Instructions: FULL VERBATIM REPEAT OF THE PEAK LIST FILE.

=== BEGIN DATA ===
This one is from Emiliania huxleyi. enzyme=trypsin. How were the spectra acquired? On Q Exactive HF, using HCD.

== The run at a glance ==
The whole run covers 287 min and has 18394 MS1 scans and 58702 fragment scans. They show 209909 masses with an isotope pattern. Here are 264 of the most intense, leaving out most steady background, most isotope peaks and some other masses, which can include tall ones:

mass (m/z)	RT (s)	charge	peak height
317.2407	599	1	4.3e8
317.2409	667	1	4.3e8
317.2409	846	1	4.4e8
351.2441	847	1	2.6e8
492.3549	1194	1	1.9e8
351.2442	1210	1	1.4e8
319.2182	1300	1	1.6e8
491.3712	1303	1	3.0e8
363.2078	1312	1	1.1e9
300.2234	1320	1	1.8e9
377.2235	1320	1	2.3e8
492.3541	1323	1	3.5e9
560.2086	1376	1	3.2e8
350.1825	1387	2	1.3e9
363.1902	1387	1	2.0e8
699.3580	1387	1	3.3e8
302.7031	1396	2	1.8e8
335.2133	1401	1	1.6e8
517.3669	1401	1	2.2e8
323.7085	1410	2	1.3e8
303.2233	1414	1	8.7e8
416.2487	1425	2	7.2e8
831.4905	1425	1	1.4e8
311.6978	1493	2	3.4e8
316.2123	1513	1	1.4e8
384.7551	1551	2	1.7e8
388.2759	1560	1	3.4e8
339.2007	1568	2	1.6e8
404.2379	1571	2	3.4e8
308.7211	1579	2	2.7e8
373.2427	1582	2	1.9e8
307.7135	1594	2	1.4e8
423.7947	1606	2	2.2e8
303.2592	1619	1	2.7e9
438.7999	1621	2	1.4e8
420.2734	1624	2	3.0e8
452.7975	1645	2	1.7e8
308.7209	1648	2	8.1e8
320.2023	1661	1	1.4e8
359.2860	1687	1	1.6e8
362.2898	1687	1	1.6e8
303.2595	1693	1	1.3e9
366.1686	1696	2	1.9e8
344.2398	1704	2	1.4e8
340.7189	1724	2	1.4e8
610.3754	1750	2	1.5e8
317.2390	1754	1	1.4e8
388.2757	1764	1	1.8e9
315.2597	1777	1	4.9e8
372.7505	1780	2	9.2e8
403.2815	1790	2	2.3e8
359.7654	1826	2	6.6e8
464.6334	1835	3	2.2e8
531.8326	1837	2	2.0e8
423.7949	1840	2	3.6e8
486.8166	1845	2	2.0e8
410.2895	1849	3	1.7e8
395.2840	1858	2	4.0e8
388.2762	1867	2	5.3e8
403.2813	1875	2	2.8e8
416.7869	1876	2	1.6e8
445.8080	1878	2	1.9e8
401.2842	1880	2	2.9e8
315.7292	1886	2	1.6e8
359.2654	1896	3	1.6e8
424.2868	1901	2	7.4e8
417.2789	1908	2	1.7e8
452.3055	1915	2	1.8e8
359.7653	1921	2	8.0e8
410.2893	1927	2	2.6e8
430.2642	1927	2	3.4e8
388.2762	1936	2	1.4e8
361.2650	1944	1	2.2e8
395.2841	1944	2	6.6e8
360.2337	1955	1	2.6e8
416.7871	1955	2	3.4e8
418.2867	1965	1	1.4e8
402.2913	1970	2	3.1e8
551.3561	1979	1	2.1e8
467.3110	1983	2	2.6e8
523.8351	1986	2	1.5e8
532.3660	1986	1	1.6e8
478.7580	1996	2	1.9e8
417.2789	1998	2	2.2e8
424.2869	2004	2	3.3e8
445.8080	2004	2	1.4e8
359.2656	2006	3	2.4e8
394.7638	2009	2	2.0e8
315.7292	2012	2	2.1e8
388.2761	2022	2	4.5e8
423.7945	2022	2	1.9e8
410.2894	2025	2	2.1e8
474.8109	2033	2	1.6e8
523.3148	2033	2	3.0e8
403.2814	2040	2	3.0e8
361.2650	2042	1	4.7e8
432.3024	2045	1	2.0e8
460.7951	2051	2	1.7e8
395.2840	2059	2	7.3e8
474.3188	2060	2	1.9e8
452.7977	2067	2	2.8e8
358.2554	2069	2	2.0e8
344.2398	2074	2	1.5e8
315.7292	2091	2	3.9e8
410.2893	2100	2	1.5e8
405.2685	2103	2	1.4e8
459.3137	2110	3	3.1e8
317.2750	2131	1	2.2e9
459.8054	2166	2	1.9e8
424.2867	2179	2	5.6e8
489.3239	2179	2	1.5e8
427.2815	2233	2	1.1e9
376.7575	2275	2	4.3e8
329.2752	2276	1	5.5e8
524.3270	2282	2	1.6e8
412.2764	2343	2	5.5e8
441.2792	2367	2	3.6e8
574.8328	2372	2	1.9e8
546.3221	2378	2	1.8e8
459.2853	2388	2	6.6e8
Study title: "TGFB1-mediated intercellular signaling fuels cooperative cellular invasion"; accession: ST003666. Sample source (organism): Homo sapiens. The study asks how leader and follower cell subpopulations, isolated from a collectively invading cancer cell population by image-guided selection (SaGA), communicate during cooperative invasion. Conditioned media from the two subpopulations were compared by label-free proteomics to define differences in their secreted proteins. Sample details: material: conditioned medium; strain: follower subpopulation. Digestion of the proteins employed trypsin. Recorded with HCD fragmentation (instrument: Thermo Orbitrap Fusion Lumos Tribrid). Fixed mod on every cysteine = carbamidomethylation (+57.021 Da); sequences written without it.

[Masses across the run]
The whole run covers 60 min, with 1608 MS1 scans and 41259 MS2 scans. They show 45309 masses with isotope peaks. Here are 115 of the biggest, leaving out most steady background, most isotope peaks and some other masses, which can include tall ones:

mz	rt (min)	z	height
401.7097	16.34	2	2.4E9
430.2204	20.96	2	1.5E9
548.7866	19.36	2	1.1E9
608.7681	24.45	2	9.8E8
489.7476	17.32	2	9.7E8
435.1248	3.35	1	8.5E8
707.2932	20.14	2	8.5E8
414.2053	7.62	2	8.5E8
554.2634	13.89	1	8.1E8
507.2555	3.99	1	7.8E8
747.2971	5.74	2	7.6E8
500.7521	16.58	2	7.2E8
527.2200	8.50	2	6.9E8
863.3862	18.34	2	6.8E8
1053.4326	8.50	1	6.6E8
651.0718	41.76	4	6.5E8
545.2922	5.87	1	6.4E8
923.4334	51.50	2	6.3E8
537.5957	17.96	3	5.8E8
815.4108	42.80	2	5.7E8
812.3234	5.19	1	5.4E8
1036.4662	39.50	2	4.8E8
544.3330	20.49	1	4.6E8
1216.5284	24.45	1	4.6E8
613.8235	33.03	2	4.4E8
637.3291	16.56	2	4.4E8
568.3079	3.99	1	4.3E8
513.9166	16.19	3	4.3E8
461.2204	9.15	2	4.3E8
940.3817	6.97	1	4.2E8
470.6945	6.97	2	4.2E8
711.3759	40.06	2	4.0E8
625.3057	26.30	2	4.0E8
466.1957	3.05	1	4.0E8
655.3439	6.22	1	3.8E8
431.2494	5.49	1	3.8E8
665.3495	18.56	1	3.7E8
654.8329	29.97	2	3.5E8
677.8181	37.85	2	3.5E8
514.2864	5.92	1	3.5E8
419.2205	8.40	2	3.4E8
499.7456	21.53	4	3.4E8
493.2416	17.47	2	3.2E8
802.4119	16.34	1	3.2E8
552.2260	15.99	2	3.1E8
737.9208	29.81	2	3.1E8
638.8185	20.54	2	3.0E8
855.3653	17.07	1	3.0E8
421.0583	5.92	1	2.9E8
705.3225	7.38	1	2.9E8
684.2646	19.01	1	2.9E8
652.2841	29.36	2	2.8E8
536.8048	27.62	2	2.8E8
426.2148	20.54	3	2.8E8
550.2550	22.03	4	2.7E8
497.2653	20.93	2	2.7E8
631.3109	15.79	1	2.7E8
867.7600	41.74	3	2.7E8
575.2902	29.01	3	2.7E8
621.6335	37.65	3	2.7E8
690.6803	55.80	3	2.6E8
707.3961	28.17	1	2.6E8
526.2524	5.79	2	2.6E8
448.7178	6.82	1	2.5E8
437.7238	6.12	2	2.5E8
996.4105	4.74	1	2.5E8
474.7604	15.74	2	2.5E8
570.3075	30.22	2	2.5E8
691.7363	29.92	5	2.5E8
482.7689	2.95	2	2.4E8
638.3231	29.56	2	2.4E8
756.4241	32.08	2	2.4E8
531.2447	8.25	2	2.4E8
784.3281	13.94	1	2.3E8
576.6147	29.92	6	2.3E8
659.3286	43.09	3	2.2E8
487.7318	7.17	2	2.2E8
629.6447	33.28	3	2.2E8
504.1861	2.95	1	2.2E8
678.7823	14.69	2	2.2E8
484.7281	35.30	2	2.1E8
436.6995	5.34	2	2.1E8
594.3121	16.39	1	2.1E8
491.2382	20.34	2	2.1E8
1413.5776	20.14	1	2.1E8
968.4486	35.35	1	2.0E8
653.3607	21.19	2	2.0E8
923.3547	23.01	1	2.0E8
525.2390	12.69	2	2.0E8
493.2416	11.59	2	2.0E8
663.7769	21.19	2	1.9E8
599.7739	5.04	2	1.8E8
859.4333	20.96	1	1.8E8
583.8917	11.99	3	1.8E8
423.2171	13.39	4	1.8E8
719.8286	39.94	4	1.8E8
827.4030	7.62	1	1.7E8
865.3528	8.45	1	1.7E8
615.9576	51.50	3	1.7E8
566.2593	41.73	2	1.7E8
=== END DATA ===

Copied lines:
This one is from Emiliania huxleyi. enzyme=trypsin. How were the spectra acquired? On Q Exactive HF, using HCD.

== The run at a glance ==
The whole run covers 287 min and has 18394 MS1 scans and 58702 fragment scans. They show 209909 masses with an isotope pattern. Here are 264 of the most intense, leaving out most steady background, most isotope peaks and some other masses, which can include tall ones:

mass (m/z)	RT (s)	charge	peak height
317.2407	599	1	4.3e8
317.2409	667	1	4.3e8
317.2409	846	1	4.4e8
351.2441	847	1	2.6e8
492.3549	1194	1	1.9e8
351.2442	1210	1	1.4e8
319.2182	1300	1	1.6e8
491.3712	1303	1	3.0e8
363.2078	1312	1	1.1e9
300.2234	1320	1	1.8e9
377.2235	1320	1	2.3e8
492.3541	1323	1	3.5e9
560.2086	1376	1	3.2e8
350.1825	1387	2	1.3e9
363.1902	1387	1	2.0e8
699.3580	1387	1	3.3e8
302.7031	1396	2	1.8e8
335.2133	1401	1	1.6e8
517.3669	1401	1	2.2e8
323.7085	1410	2	1.3e8
303.2233	1414	1	8.7e8
416.2487	1425	2	7.2e8
831.4905	1425	1	1.4e8
311.6978	1493	2	3.4e8
316.2123	1513	1	1.4e8
384.7551	1551	2	1.7e8
388.2759	1560	1	3.4e8
339.2007	1568	2	1.6e8
404.2379	1571	2	3.4e8
308.7211	1579	2	2.7e8
373.2427	1582	2	1.9e8
307.7135	1594	2	1.4e8
423.7947	1606	2	2.2e8
303.2592	1619	1	2.7e9
438.7999	1621	2	1.4e8
420.2734	1624	2	3.0e8
452.7975	1645	2	1.7e8
308.7209	1648	2	8.1e8
320.2023	1661	1	1.4e8
359.2860	1687	1	1.6e8
362.2898	1687	1	1.6e8
303.2595	1693	1	1.3e9
366.1686	1696	2	1.9e8
344.2398	1704	2	1.4e8
340.7189	1724	2	1.4e8
610.3754	1750	2	1.5e8
317.2390	1754	1	1.4e8
388.2757	1764	1	1.8e9
315.2597	1777	1	4.9e8
372.7505	1780	2	9.2e8
403.2815	1790	2	2.3e8
359.7654	1826	2	6.6e8
464.6334	1835	3	2.2e8
531.8326	1837	2	2.0e8
423.7949	1840	2	3.6e8
486.8166	1845	2	2.0e8
410.2895	1849	3	1.7e8
395.2840	1858	2	4.0e8
388.2762	1867	2	5.3e8
403.2813	1875	2	2.8e8
416.7869	1876	2	1.6e8
445.8080	1878	2	1.9e8
401.2842	1880	2	2.9e8
315.7292	1886	2	1.6e8
359.2654	1896	3	1.6e8
424.2868	1901	2	7.4e8
417.2789	1908	2	1.7e8
452.3055	1915	2	1.8e8
359.7653	1921	2	8.0e8
410.2893	1927	2	2.6e8
430.2642	1927	2	3.4e8
388.2762	1936	2	1.4e8
361.2650	1944	1	2.2e8
395.2841	1944	2	6.6e8
360.2337	1955	1	2.6e8
416.7871	1955	2	3.4e8
418.2867	1965	1	1.4e8
402.2913	1970	2	3.1e8
551.3561	1979	1	2.1e8
467.3110	1983	2	2.6e8
523.8351	1986	2	1.5e8
532.3660	1986	1	1.6e8
478.7580	1996	2	1.9e8
417.2789	1998	2	2.2e8
424.2869	2004	2	3.3e8
445.8080	2004	2	1.4e8
359.2656	2006	3	2.4e8
394.7638	2009	2	2.0e8
315.7292	2012	2	2.1e8
388.2761	2022	2	4.5e8
423.7945	2022	2	1.9e8
410.2894	2025	2	2.1e8
474.8109	2033	2	1.6e8
523.3148	2033	2	3.0e8
403.2814	2040	2	3.0e8
361.2650	2042	1	4.7e8
432.3024	2045	1	2.0e8
460.7951	2051	2	1.7e8
395.2840	2059	2	7.3e8
474.3188	2060	2	1.9e8
452.7977	2067	2	2.8e8
358.2554	2069	2	2.0e8
344.2398	2074	2	1.5e8
315.7292	2091	2	3.9e8
410.2893	2100	2	1.5e8
405.2685	2103	2	1.4e8
459.3137	2110	3	3.1e8
317.2750	2131	1	2.2e9
459.8054	2166	2	1.9e8
424.2867	2179	2	5.6e8
489.3239	2179	2	1.5e8
427.2815	2233	2	1.1e9
376.7575	2275	2	4.3e8
329.2752	2276	1	5.5e8
524.3270	2282	2	1.6e8
412.2764	2343	2	5.5e8
441.2792	2367	2	3.6e8
574.8328	2372	2	1.9e8
546.3221	2378	2	1.8e8
459.2853	2388	2	6.6e8
Study title: "TGFB1-mediated intercellular signaling fuels cooperative cellular invasion"; accession: ST003666. Sample source (organism): Homo sapiens. The study asks how leader and follower cell subpopulations, isolated from a collectively invading cancer cell population by image-guided selection (SaGA), communicate during cooperative invasion. Conditioned media from the two subpopulations were compared by label-free proteomics to define differences in their secreted proteins. Sample details: material: conditioned medium; strain: follower subpopulation. Digestion of the proteins employed trypsin. Recorded with HCD fragmentation (instrument: Thermo Orbitrap Fusion Lumos Tribrid). Fixed mod on every cysteine = carbamidomethylation (+57.021 Da); sequences written without it.

[Masses across the run]
The whole run covers 60 min, with 1608 MS1 scans and 41259 MS2 scans. They show 45309 masses with isotope peaks. Here are 115 of the biggest, leaving out most steady background, most isotope peaks and some other masses, which can include tall ones:

mz	rt (min)	z	height
401.7097	16.34	2	2.4E9
430.2204	20.96	2	1.5E9
548.7866	19.36	2	1.1E9
608.7681	24.45	2	9.8E8
489.7476	17.32	2	9.7E8
435.1248	3.35	1	8.5E8
707.2932	20.14	2	8.5E8
414.2053	7.62	2	8.5E8
554.2634	13.89	1	8.1E8
507.2555	3.99	1	7.8E8
747.2971	5.74	2	7.6E8
500.7521	16.58	2	7.2E8
527.2200	8.50	2	6.9E8
863.3862	18.34	2	6.8E8
1053.4326	8.50	1	6.6E8
651.0718	41.76	4	6.5E8
545.2922	5.87	1	6.4E8
923.4334	51.50	2	6.3E8
537.5957	17.96	3	5.8E8
815.4108	42.80	2	5.7E8
812.3234	5.19	1	5.4E8
1036.4662	39.50	2	4.8E8
544.3330	20.49	1	4.6E8
1216.5284	24.45	1	4.6E8
613.8235	33.03	2	4.4E8
637.3291	16.56	2	4.4E8
568.3079	3.99	1	4.3E8
513.9166	16.19	3	4.3E8
461.2204	9.15	2	4.3E8
940.3817	6.97	1	4.2E8
470.6945	6.97	2	4.2E8
711.3759	40.06	2	4.0E8
625.3057	26.30	2	4.0E8
466.1957	3.05	1	4.0E8
655.3439	6.22	1	3.8E8
431.2494	5.49	1	3.8E8
665.3495	18.56	1	3.7E8
654.8329	29.97	2	3.5E8
677.8181	37.85	2	3.5E8
514.2864	5.92	1	3.5E8
419.2205	8.40	2	3.4E8
499.7456	21.53	4	3.4E8
493.2416	17.47	2	3.2E8
802.4119	16.34	1	3.2E8
552.2260	15.99	2	3.1E8
737.9208	29.81	2	3.1E8
638.8185	20.54	2	3.0E8
855.3653	17.07	1	3.0E8
421.0583	5.92	1	2.9E8
705.3225	7.38	1	2.9E8
684.2646	19.01	1	2.9E8
652.2841	29.36	2	2.8E8
536.8048	27.62	2	2.8E8
426.2148	20.54	3	2.8E8
550.2550	22.03	4	2.7E8
497.2653	20.93	2	2.7E8
631.3109	15.79	1	2.7E8
867.7600	41.74	3	2.7E8
575.2902	29.01	3	2.7E8
621.6335	37.65	3	2.7E8
690.6803	55.80	3	2.6E8
707.3961	28.17	1	2.6E8
526.2524	5.79	2	2.6E8
448.7178	6.82	1	2.5E8
437.7238	6.12	2	2.5E8
996.4105	4.74	1	2.5E8
474.7604	15.74	2	2.5E8
570.3075	30.22	2	2.5E8
691.7363	29.92	5	2.5E8
482.7689	2.95	2	2.4E8
638.3231	29.56	2	2.4E8
756.4241	32.08	2	2.4E8
531.2447	8.25	2	2.4E8
784.3281	13.94	1	2.3E8
576.6147	29.92	6	2.3E8
659.3286	43.09	3	2.2E8
487.7318	7.17	2	2.2E8
629.6447	33.28	3	2.2E8
504.1861	2.95	1	2.2E8
678.7823	14.69	2	2.2E8
484.7281	35.30	2	2.1E8
436.6995	5.34	2	2.1E8
594.3121	16.39	1	2.1E8
491.2382	20.34	2	2.1E8
1413.5776	20.14	1	2.1E8
968.4486	35.35	1	2.0E8
653.3607	21.19	2	2.0E8
923.3547	23.01	1	2.0E8
525.2390	12.69	2	2.0E8
493.2416	11.59	2	2.0E8
663.7769	21.19	2	1.9E8
599.7739	5.04	2	1.8E8
859.4333	20.96	1	1.8E8
583.8917	11.99	3	1.8E8
423.2171	13.39	4	1.8E8
719.8286	39.94	4	1.8E8
827.4030	7.62	1	1.7E8
865.3528	8.45	1	1.7E8
615.9576	51.50	3	1.7E8
566.2593	41.73	2	1.7E8